30 Minutes with Ian Gillan

So I was just in the S&V sound room, listening to the surround mix of Gillan's Inn. Tell me how it all came together. My manager said, "You've been singing for about 400 years now, so it's time to do an anniversary record." I thought he meant doing a compilation, so I burned some tracks from throughout my career and played them in my car. I found that the production values were all different - different eras, different producers, and different studios. Some were bright, some were heavy on the bass. I suppose you could get around all that by remastering. But then I phoned a few friends, and that's how we got the idea of re-recording stuff. Once we got through that, we got linked up with John Trickett at 5.1 [Production Services]. He said, "Do you have any production ideas?" And I said, "I've written this book that I'd like to stick the CD inside of" - following the old vinyl album idea where you turn the pages and see how it works and what it's all about.

That used to be the ritual when albums came out. You sat down, listened to the record, looked at the album sleeve... Exactly. You had something important in your hands. But when we talked about doing the book, the question came up about how would you rack the whole thing since it's not really a book and it's not really a record. Kind of confusing. And then the idea came up that we could do everything we wanted digitally on DualDisc, and that's where we turned the corner. What you've got with the DualDisc video footage is a virtual gatefold that you can watch on any TV screen. You've got to really consider the kind of people who have that equipment and want to enjoy that way of looking at things now - we're just using a different medium other than vinyl.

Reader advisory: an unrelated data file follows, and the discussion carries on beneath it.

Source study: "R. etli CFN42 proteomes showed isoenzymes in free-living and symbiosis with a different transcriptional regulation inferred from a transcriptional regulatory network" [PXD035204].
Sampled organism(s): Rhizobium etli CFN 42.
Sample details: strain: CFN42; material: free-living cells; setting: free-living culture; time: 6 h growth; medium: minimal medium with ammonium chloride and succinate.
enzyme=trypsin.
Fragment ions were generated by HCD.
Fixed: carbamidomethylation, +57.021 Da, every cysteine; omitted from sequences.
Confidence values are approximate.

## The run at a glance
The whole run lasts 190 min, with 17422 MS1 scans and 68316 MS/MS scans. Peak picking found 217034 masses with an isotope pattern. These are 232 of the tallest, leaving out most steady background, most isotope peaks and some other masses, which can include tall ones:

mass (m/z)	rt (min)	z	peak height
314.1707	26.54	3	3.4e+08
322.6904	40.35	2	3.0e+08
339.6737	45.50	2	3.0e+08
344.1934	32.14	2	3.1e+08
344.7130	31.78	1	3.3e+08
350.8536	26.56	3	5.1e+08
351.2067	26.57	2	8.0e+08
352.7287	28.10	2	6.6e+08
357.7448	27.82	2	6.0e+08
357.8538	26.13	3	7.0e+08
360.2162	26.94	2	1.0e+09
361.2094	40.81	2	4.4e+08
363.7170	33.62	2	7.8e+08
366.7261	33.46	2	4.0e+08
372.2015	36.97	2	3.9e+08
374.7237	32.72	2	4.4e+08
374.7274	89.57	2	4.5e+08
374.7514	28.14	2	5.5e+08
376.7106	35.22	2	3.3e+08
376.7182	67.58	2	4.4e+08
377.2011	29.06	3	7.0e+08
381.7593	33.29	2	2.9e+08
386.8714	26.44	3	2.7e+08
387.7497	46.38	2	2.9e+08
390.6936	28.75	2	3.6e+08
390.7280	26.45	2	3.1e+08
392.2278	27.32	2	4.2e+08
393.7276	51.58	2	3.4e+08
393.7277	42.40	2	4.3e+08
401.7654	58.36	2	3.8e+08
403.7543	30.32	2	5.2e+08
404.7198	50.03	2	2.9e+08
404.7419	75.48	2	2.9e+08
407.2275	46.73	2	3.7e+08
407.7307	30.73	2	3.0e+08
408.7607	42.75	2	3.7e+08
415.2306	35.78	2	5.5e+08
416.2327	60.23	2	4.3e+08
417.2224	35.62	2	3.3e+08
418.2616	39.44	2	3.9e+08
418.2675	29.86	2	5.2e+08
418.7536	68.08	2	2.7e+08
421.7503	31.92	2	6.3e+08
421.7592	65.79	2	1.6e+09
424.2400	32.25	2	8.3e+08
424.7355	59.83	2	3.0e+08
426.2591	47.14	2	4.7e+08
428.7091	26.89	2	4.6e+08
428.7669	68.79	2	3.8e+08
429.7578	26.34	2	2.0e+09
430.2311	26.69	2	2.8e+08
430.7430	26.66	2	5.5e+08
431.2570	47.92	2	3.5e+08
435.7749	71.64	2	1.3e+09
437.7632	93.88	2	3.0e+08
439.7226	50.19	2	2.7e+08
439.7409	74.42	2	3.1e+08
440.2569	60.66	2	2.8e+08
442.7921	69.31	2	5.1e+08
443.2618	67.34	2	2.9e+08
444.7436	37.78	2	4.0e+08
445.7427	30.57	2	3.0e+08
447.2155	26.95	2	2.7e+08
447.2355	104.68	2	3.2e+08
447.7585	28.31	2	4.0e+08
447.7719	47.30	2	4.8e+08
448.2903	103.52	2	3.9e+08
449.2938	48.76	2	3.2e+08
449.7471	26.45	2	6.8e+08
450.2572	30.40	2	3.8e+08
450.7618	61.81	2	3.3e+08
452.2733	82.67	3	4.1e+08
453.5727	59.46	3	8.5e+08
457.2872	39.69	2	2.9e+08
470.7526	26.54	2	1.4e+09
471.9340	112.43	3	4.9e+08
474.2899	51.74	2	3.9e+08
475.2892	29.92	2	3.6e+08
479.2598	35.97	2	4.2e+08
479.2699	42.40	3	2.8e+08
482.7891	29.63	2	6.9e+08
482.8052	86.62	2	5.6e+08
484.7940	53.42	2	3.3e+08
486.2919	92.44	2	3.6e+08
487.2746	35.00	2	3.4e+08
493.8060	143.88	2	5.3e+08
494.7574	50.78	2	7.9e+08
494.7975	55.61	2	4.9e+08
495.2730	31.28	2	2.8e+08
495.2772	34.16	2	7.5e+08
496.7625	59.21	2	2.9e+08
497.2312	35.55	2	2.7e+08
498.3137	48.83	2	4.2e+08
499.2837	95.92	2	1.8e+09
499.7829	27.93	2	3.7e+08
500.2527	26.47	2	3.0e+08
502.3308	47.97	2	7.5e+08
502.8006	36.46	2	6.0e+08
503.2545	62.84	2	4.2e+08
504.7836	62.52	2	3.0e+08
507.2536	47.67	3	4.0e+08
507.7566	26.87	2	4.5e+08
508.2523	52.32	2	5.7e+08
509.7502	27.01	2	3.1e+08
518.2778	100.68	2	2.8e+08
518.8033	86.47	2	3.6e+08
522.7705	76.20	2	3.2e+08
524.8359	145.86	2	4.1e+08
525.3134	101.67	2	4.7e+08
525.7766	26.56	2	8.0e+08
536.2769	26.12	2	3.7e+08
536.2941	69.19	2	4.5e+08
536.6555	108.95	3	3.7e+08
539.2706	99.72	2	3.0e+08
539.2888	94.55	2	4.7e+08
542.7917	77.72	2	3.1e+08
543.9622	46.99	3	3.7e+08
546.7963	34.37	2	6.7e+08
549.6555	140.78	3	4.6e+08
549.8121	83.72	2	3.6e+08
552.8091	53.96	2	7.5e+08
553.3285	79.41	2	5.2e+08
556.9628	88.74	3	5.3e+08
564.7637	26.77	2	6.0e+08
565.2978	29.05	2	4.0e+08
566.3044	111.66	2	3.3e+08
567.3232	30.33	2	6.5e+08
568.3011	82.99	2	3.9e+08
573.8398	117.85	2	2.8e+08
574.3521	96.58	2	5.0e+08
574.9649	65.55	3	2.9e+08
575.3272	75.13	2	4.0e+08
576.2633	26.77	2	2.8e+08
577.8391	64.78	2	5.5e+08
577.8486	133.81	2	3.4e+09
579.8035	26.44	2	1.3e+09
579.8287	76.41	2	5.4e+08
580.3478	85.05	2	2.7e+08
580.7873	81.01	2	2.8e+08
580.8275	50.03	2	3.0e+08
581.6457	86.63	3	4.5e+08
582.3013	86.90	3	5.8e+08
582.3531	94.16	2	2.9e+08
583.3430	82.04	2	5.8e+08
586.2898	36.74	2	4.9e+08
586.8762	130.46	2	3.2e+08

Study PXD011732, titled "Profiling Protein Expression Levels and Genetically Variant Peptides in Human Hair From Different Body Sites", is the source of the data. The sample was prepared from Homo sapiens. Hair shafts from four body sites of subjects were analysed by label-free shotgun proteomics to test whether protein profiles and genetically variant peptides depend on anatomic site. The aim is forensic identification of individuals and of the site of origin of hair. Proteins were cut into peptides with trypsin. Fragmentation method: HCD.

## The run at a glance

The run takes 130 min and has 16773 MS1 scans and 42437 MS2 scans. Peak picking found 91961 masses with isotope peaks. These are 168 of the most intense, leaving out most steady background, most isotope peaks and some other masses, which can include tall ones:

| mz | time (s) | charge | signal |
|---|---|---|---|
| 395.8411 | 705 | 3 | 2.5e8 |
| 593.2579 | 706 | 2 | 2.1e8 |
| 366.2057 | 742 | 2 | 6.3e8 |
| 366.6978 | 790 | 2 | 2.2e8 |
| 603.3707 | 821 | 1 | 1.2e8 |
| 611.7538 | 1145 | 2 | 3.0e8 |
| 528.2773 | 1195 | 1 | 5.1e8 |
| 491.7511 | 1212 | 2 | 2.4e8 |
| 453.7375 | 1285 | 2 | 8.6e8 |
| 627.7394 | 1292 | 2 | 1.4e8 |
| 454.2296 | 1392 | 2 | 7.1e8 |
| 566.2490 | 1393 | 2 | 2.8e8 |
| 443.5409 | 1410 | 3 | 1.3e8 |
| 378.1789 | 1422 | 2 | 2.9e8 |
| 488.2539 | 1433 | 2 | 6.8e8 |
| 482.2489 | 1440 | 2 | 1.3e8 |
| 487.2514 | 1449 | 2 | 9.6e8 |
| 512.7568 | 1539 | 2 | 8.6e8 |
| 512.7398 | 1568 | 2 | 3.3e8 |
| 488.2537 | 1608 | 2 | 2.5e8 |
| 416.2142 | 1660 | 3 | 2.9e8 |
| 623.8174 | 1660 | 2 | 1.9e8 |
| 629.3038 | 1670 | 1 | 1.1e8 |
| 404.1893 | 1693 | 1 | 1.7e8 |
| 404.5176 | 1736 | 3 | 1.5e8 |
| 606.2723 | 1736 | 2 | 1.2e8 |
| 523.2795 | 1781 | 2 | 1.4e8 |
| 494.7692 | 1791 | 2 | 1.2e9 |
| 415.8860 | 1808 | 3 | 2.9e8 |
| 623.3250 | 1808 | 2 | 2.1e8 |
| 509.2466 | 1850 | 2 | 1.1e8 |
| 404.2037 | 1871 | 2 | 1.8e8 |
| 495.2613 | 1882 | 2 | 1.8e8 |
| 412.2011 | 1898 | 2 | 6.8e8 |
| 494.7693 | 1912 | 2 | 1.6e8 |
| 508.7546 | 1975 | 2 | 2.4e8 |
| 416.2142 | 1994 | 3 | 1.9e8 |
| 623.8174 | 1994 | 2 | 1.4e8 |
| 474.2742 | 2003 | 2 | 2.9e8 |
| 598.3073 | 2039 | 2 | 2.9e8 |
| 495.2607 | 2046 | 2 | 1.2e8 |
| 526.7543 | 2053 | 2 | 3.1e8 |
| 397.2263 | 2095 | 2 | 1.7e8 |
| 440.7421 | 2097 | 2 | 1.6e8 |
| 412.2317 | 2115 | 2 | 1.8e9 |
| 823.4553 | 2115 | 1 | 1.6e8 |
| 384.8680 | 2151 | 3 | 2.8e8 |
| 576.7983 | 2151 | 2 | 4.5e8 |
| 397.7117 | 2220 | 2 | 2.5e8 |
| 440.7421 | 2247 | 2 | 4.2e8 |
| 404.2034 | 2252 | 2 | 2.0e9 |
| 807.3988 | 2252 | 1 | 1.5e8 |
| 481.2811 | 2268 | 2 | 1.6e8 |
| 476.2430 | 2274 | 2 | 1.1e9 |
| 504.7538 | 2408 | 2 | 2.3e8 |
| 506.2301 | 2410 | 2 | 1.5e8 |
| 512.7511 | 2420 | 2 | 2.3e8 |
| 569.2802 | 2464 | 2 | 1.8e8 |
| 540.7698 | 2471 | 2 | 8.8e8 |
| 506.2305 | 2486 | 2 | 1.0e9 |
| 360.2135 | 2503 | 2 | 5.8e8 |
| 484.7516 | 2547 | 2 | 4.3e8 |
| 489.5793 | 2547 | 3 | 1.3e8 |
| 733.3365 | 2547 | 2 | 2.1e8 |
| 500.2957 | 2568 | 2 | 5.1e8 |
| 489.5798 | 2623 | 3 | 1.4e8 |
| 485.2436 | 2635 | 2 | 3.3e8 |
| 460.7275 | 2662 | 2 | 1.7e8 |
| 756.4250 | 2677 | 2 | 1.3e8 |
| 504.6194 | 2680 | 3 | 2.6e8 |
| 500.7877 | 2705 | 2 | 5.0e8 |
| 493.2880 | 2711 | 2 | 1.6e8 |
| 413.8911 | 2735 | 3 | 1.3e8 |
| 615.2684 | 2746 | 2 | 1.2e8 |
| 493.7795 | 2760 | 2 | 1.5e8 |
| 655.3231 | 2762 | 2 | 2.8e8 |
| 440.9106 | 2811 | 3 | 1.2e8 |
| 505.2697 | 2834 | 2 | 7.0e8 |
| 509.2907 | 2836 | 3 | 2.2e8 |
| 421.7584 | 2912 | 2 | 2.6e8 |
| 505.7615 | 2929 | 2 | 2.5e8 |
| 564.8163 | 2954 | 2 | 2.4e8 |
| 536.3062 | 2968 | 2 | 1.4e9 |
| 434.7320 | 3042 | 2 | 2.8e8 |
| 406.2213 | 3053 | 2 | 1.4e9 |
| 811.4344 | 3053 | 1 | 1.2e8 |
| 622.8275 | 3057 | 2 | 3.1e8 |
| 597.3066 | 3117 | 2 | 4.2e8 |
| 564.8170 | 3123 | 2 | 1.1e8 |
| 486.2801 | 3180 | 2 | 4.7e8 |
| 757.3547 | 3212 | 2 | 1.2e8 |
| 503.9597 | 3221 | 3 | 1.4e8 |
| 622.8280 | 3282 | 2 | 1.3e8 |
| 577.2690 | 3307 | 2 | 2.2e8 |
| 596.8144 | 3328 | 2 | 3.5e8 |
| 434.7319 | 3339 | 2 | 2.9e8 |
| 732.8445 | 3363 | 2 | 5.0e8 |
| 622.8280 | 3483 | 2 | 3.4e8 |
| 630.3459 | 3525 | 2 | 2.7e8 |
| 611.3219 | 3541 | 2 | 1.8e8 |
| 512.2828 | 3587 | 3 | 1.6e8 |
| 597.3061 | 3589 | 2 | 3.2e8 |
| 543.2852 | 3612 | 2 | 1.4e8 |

As for the music, the 5.1 mixes were done and rejected and redone and rejected again, because there's a high standard out there.

Was [5.1 Production Services'] Bob Michaels involved with that? Yeah, in liaison with our producer Nick Blagona.

Did you listen to other 5.1 discs as reference for Gillan's Inn? Not really. I remember listening to quadraphonic mixes when they first came out - some of them were okay, some of them weren't. But the ones that weren't made the biggest impression on me. This is different. Gillan's Inn is the first time I've ever heard something where you can actually pick out the instruments. I can hear both of Don Airey's hands playing the clavinet in "Hang Me Out to Dry." Everything just emerged from the morass.

That took me back to my very first experience as an amateur singer at school in a band called the Javelins. My hero was Cliff Bennett of the Rebel Rousers. He was a singer's singer, and the players were musicians' musicians. I wanted to take Cliff's place on the stage, to feel the music wrap around me and just get enveloped in it. That's what this record does for you.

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